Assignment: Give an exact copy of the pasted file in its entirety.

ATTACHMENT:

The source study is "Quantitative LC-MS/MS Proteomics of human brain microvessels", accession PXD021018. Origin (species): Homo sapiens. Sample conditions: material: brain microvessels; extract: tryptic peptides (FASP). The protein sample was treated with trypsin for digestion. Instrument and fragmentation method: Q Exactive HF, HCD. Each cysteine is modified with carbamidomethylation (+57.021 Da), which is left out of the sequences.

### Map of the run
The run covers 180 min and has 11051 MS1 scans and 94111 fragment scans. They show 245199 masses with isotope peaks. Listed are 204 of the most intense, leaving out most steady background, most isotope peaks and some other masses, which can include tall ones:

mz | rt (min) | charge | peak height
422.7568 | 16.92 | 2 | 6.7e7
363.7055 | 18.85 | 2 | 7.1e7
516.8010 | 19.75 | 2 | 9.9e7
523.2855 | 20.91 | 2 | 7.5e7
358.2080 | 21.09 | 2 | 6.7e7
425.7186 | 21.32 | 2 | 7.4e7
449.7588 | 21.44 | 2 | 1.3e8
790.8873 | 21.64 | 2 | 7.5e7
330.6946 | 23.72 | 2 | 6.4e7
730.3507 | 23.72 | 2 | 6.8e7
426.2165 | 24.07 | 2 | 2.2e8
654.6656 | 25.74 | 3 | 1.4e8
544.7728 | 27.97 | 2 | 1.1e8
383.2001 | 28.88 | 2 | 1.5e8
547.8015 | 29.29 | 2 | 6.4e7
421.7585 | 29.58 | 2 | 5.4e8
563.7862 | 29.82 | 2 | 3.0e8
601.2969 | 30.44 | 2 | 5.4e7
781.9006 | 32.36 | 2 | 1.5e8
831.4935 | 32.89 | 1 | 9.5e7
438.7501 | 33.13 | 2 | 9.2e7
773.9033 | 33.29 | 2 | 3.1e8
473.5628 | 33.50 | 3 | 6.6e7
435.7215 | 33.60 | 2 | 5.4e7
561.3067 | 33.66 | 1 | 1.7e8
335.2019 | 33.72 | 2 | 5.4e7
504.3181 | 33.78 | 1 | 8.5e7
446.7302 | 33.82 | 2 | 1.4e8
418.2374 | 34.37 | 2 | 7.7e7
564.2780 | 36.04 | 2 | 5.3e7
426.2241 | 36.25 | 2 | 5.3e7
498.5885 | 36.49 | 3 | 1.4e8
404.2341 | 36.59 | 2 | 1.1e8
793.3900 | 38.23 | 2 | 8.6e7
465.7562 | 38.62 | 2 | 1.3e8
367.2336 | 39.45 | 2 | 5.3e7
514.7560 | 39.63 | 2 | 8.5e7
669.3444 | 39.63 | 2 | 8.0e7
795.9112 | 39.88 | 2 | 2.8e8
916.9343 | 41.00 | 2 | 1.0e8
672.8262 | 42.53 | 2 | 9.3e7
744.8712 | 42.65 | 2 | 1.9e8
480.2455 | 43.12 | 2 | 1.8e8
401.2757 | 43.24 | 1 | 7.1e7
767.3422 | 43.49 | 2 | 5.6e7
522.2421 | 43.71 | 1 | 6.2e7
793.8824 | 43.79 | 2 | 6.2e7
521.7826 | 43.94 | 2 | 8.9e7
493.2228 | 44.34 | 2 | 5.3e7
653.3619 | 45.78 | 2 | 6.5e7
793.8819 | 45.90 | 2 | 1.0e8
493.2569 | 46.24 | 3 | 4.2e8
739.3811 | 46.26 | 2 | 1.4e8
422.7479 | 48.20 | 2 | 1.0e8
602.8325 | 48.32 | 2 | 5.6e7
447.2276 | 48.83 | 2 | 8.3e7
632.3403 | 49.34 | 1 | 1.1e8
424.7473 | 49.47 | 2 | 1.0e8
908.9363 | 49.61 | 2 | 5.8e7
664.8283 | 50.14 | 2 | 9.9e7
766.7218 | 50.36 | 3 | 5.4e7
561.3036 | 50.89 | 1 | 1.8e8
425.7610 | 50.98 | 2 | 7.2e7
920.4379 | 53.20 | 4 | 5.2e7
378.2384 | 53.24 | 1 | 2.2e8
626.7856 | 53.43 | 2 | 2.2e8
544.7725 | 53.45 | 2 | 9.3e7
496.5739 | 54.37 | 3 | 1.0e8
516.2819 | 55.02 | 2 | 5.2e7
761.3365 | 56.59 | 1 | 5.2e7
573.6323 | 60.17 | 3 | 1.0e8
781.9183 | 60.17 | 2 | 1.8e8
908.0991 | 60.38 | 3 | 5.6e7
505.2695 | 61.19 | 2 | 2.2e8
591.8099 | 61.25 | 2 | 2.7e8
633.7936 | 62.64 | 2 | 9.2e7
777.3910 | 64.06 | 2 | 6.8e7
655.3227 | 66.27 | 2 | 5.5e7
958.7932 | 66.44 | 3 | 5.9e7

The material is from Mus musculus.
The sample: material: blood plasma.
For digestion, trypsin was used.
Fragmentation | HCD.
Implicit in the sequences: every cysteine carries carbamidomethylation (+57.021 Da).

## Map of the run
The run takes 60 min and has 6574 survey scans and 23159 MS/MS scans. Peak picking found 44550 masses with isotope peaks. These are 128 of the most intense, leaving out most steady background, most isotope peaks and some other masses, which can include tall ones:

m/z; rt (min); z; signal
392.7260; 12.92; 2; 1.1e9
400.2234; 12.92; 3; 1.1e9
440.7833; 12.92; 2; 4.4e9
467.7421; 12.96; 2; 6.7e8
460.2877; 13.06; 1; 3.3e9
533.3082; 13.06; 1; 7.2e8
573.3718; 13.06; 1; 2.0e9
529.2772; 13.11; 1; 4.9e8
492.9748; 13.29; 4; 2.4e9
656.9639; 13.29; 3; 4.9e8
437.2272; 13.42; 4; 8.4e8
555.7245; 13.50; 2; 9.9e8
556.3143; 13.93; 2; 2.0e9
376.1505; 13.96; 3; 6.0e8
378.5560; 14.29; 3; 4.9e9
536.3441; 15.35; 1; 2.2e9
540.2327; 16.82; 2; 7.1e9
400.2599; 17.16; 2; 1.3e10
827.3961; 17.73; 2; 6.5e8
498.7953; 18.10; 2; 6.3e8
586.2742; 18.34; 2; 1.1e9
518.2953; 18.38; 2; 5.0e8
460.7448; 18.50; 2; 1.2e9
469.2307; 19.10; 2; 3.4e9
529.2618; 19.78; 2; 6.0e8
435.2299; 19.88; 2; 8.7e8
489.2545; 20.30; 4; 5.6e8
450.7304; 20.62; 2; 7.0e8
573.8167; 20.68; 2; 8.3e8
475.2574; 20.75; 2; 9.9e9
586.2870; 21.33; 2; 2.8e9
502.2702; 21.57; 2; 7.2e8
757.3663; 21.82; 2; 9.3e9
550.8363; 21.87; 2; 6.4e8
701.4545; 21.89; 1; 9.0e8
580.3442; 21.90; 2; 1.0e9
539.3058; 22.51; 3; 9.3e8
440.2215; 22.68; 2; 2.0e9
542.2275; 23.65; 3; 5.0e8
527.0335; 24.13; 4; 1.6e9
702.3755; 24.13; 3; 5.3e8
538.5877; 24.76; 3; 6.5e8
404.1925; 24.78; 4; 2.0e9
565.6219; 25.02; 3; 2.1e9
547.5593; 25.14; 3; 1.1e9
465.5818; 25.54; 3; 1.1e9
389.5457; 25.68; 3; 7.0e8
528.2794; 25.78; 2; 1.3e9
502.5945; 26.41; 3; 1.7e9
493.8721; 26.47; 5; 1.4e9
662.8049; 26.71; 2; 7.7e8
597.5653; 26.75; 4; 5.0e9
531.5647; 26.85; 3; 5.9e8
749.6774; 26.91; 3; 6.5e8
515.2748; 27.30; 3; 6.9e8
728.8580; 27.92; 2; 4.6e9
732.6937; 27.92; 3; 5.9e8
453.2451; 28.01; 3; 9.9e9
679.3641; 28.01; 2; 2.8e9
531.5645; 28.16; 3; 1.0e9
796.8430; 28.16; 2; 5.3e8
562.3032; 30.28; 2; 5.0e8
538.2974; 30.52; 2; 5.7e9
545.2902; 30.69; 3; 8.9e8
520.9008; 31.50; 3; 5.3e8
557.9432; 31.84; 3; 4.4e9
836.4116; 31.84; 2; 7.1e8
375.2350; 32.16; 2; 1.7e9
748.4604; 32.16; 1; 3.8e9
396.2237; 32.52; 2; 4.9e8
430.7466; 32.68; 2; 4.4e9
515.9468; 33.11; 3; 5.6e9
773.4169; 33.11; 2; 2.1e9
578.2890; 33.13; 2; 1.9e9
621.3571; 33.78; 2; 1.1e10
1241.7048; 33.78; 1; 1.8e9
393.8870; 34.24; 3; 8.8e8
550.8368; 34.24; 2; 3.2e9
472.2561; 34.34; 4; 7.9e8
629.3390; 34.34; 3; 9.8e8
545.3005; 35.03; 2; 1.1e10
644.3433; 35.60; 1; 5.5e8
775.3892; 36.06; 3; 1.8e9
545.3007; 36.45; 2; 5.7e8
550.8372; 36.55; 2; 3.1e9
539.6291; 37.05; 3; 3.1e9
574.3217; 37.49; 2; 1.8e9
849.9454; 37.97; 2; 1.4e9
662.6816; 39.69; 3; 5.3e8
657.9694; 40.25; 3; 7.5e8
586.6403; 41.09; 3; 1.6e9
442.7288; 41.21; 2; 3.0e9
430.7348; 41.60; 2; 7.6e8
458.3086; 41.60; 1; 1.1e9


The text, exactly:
The source study is "Quantitative LC-MS/MS Proteomics of human brain microvessels", accession PXD021018. Origin (species): Homo sapiens. Sample conditions: material: brain microvessels; extract: tryptic peptides (FASP). The protein sample was treated with trypsin for digestion. Instrument and fragmentation method: Q Exactive HF, HCD. Each cysteine is modified with carbamidomethylation (+57.021 Da), which is left out of the sequences.

### Map of the run
The run covers 180 min and has 11051 MS1 scans and 94111 fragment scans. They show 245199 masses with isotope peaks. Listed are 204 of the most intense, leaving out most steady background, most isotope peaks and some other masses, which can include tall ones:

mz | rt (min) | charge | peak height
422.7568 | 16.92 | 2 | 6.7e7
363.7055 | 18.85 | 2 | 7.1e7
516.8010 | 19.75 | 2 | 9.9e7
523.2855 | 20.91 | 2 | 7.5e7
358.2080 | 21.09 | 2 | 6.7e7
425.7186 | 21.32 | 2 | 7.4e7
449.7588 | 21.44 | 2 | 1.3e8
790.8873 | 21.64 | 2 | 7.5e7
330.6946 | 23.72 | 2 | 6.4e7
730.3507 | 23.72 | 2 | 6.8e7
426.2165 | 24.07 | 2 | 2.2e8
654.6656 | 25.74 | 3 | 1.4e8
544.7728 | 27.97 | 2 | 1.1e8
383.2001 | 28.88 | 2 | 1.5e8
547.8015 | 29.29 | 2 | 6.4e7
421.7585 | 29.58 | 2 | 5.4e8
563.7862 | 29.82 | 2 | 3.0e8
601.2969 | 30.44 | 2 | 5.4e7
781.9006 | 32.36 | 2 | 1.5e8
831.4935 | 32.89 | 1 | 9.5e7
438.7501 | 33.13 | 2 | 9.2e7
773.9033 | 33.29 | 2 | 3.1e8
473.5628 | 33.50 | 3 | 6.6e7
435.7215 | 33.60 | 2 | 5.4e7
561.3067 | 33.66 | 1 | 1.7e8
335.2019 | 33.72 | 2 | 5.4e7
504.3181 | 33.78 | 1 | 8.5e7
446.7302 | 33.82 | 2 | 1.4e8
418.2374 | 34.37 | 2 | 7.7e7
564.2780 | 36.04 | 2 | 5.3e7
426.2241 | 36.25 | 2 | 5.3e7
498.5885 | 36.49 | 3 | 1.4e8
404.2341 | 36.59 | 2 | 1.1e8
793.3900 | 38.23 | 2 | 8.6e7
465.7562 | 38.62 | 2 | 1.3e8
367.2336 | 39.45 | 2 | 5.3e7
514.7560 | 39.63 | 2 | 8.5e7
669.3444 | 39.63 | 2 | 8.0e7
795.9112 | 39.88 | 2 | 2.8e8
916.9343 | 41.00 | 2 | 1.0e8
672.8262 | 42.53 | 2 | 9.3e7
744.8712 | 42.65 | 2 | 1.9e8
480.2455 | 43.12 | 2 | 1.8e8
401.2757 | 43.24 | 1 | 7.1e7
767.3422 | 43.49 | 2 | 5.6e7
522.2421 | 43.71 | 1 | 6.2e7
793.8824 | 43.79 | 2 | 6.2e7
521.7826 | 43.94 | 2 | 8.9e7
493.2228 | 44.34 | 2 | 5.3e7
653.3619 | 45.78 | 2 | 6.5e7
793.8819 | 45.90 | 2 | 1.0e8
493.2569 | 46.24 | 3 | 4.2e8
739.3811 | 46.26 | 2 | 1.4e8
422.7479 | 48.20 | 2 | 1.0e8
602.8325 | 48.32 | 2 | 5.6e7
447.2276 | 48.83 | 2 | 8.3e7
632.3403 | 49.34 | 1 | 1.1e8
424.7473 | 49.47 | 2 | 1.0e8
908.9363 | 49.61 | 2 | 5.8e7
664.8283 | 50.14 | 2 | 9.9e7
766.7218 | 50.36 | 3 | 5.4e7
561.3036 | 50.89 | 1 | 1.8e8
425.7610 | 50.98 | 2 | 7.2e7
920.4379 | 53.20 | 4 | 5.2e7
378.2384 | 53.24 | 1 | 2.2e8
626.7856 | 53.43 | 2 | 2.2e8
544.7725 | 53.45 | 2 | 9.3e7
496.5739 | 54.37 | 3 | 1.0e8
516.2819 | 55.02 | 2 | 5.2e7
761.3365 | 56.59 | 1 | 5.2e7
573.6323 | 60.17 | 3 | 1.0e8
781.9183 | 60.17 | 2 | 1.8e8
908.0991 | 60.38 | 3 | 5.6e7
505.2695 | 61.19 | 2 | 2.2e8
591.8099 | 61.25 | 2 | 2.7e8
633.7936 | 62.64 | 2 | 9.2e7
777.3910 | 64.06 | 2 | 6.8e7
655.3227 | 66.27 | 2 | 5.5e7
958.7932 | 66.44 | 3 | 5.9e7

The material is from Mus musculus.
The sample: material: blood plasma.
For digestion, trypsin was used.
Fragmentation | HCD.
Implicit in the sequences: every cysteine carries carbamidomethylation (+57.021 Da).

## Map of the run
The run takes 60 min and has 6574 survey scans and 23159 MS/MS scans. Peak picking found 44550 masses with isotope peaks. These are 128 of the most intense, leaving out most steady background, most isotope peaks and some other masses, which can include tall ones:

m/z; rt (min); z; signal
392.7260; 12.92; 2; 1.1e9
400.2234; 12.92; 3; 1.1e9
440.7833; 12.92; 2; 4.4e9
467.7421; 12.96; 2; 6.7e8
460.2877; 13.06; 1; 3.3e9
533.3082; 13.06; 1; 7.2e8
573.3718; 13.06; 1; 2.0e9
529.2772; 13.11; 1; 4.9e8
492.9748; 13.29; 4; 2.4e9
656.9639; 13.29; 3; 4.9e8
437.2272; 13.42; 4; 8.4e8
555.7245; 13.50; 2; 9.9e8
556.3143; 13.93; 2; 2.0e9
376.1505; 13.96; 3; 6.0e8
378.5560; 14.29; 3; 4.9e9
536.3441; 15.35; 1; 2.2e9
540.2327; 16.82; 2; 7.1e9
400.2599; 17.16; 2; 1.3e10
827.3961; 17.73; 2; 6.5e8
498.7953; 18.10; 2; 6.3e8
586.2742; 18.34; 2; 1.1e9
518.2953; 18.38; 2; 5.0e8
460.7448; 18.50; 2; 1.2e9
469.2307; 19.10; 2; 3.4e9
529.2618; 19.78; 2; 6.0e8
435.2299; 19.88; 2; 8.7e8
489.2545; 20.30; 4; 5.6e8
450.7304; 20.62; 2; 7.0e8
573.8167; 20.68; 2; 8.3e8
475.2574; 20.75; 2; 9.9e9
586.2870; 21.33; 2; 2.8e9
502.2702; 21.57; 2; 7.2e8
757.3663; 21.82; 2; 9.3e9
550.8363; 21.87; 2; 6.4e8
701.4545; 21.89; 1; 9.0e8
580.3442; 21.90; 2; 1.0e9
539.3058; 22.51; 3; 9.3e8
440.2215; 22.68; 2; 2.0e9
542.2275; 23.65; 3; 5.0e8
527.0335; 24.13; 4; 1.6e9
702.3755; 24.13; 3; 5.3e8
538.5877; 24.76; 3; 6.5e8
404.1925; 24.78; 4; 2.0e9
565.6219; 25.02; 3; 2.1e9
547.5593; 25.14; 3; 1.1e9
465.5818; 25.54; 3; 1.1e9
389.5457; 25.68; 3; 7.0e8
528.2794; 25.78; 2; 1.3e9
502.5945; 26.41; 3; 1.7e9
493.8721; 26.47; 5; 1.4e9
662.8049; 26.71; 2; 7.7e8
597.5653; 26.75; 4; 5.0e9
531.5647; 26.85; 3; 5.9e8
749.6774; 26.91; 3; 6.5e8
515.2748; 27.30; 3; 6.9e8
728.8580; 27.92; 2; 4.6e9
732.6937; 27.92; 3; 5.9e8
453.2451; 28.01; 3; 9.9e9
679.3641; 28.01; 2; 2.8e9
531.5645; 28.16; 3; 1.0e9
796.8430; 28.16; 2; 5.3e8
562.3032; 30.28; 2; 5.0e8
538.2974; 30.52; 2; 5.7e9
545.2902; 30.69; 3; 8.9e8
520.9008; 31.50; 3; 5.3e8
557.9432; 31.84; 3; 4.4e9
836.4116; 31.84; 2; 7.1e8
375.2350; 32.16; 2; 1.7e9
748.4604; 32.16; 1; 3.8e9
396.2237; 32.52; 2; 4.9e8
430.7466; 32.68; 2; 4.4e9
515.9468; 33.11; 3; 5.6e9
773.4169; 33.11; 2; 2.1e9
578.2890; 33.13; 2; 1.9e9
621.3571; 33.78; 2; 1.1e10
1241.7048; 33.78; 1; 1.8e9
393.8870; 34.24; 3; 8.8e8
550.8368; 34.24; 2; 3.2e9
472.2561; 34.34; 4; 7.9e8
629.3390; 34.34; 3; 9.8e8
545.3005; 35.03; 2; 1.1e10
644.3433; 35.60; 1; 5.5e8
775.3892; 36.06; 3; 1.8e9
545.3007; 36.45; 2; 5.7e8
550.8372; 36.55; 2; 3.1e9
539.6291; 37.05; 3; 3.1e9
574.3217; 37.49; 2; 1.8e9
849.9454; 37.97; 2; 1.4e9
662.6816; 39.69; 3; 5.3e8
657.9694; 40.25; 3; 7.5e8
586.6403; 41.09; 3; 1.6e9
442.7288; 41.21; 2; 3.0e9
430.7348; 41.60; 2; 7.6e8
458.3086; 41.60; 1; 1.1e9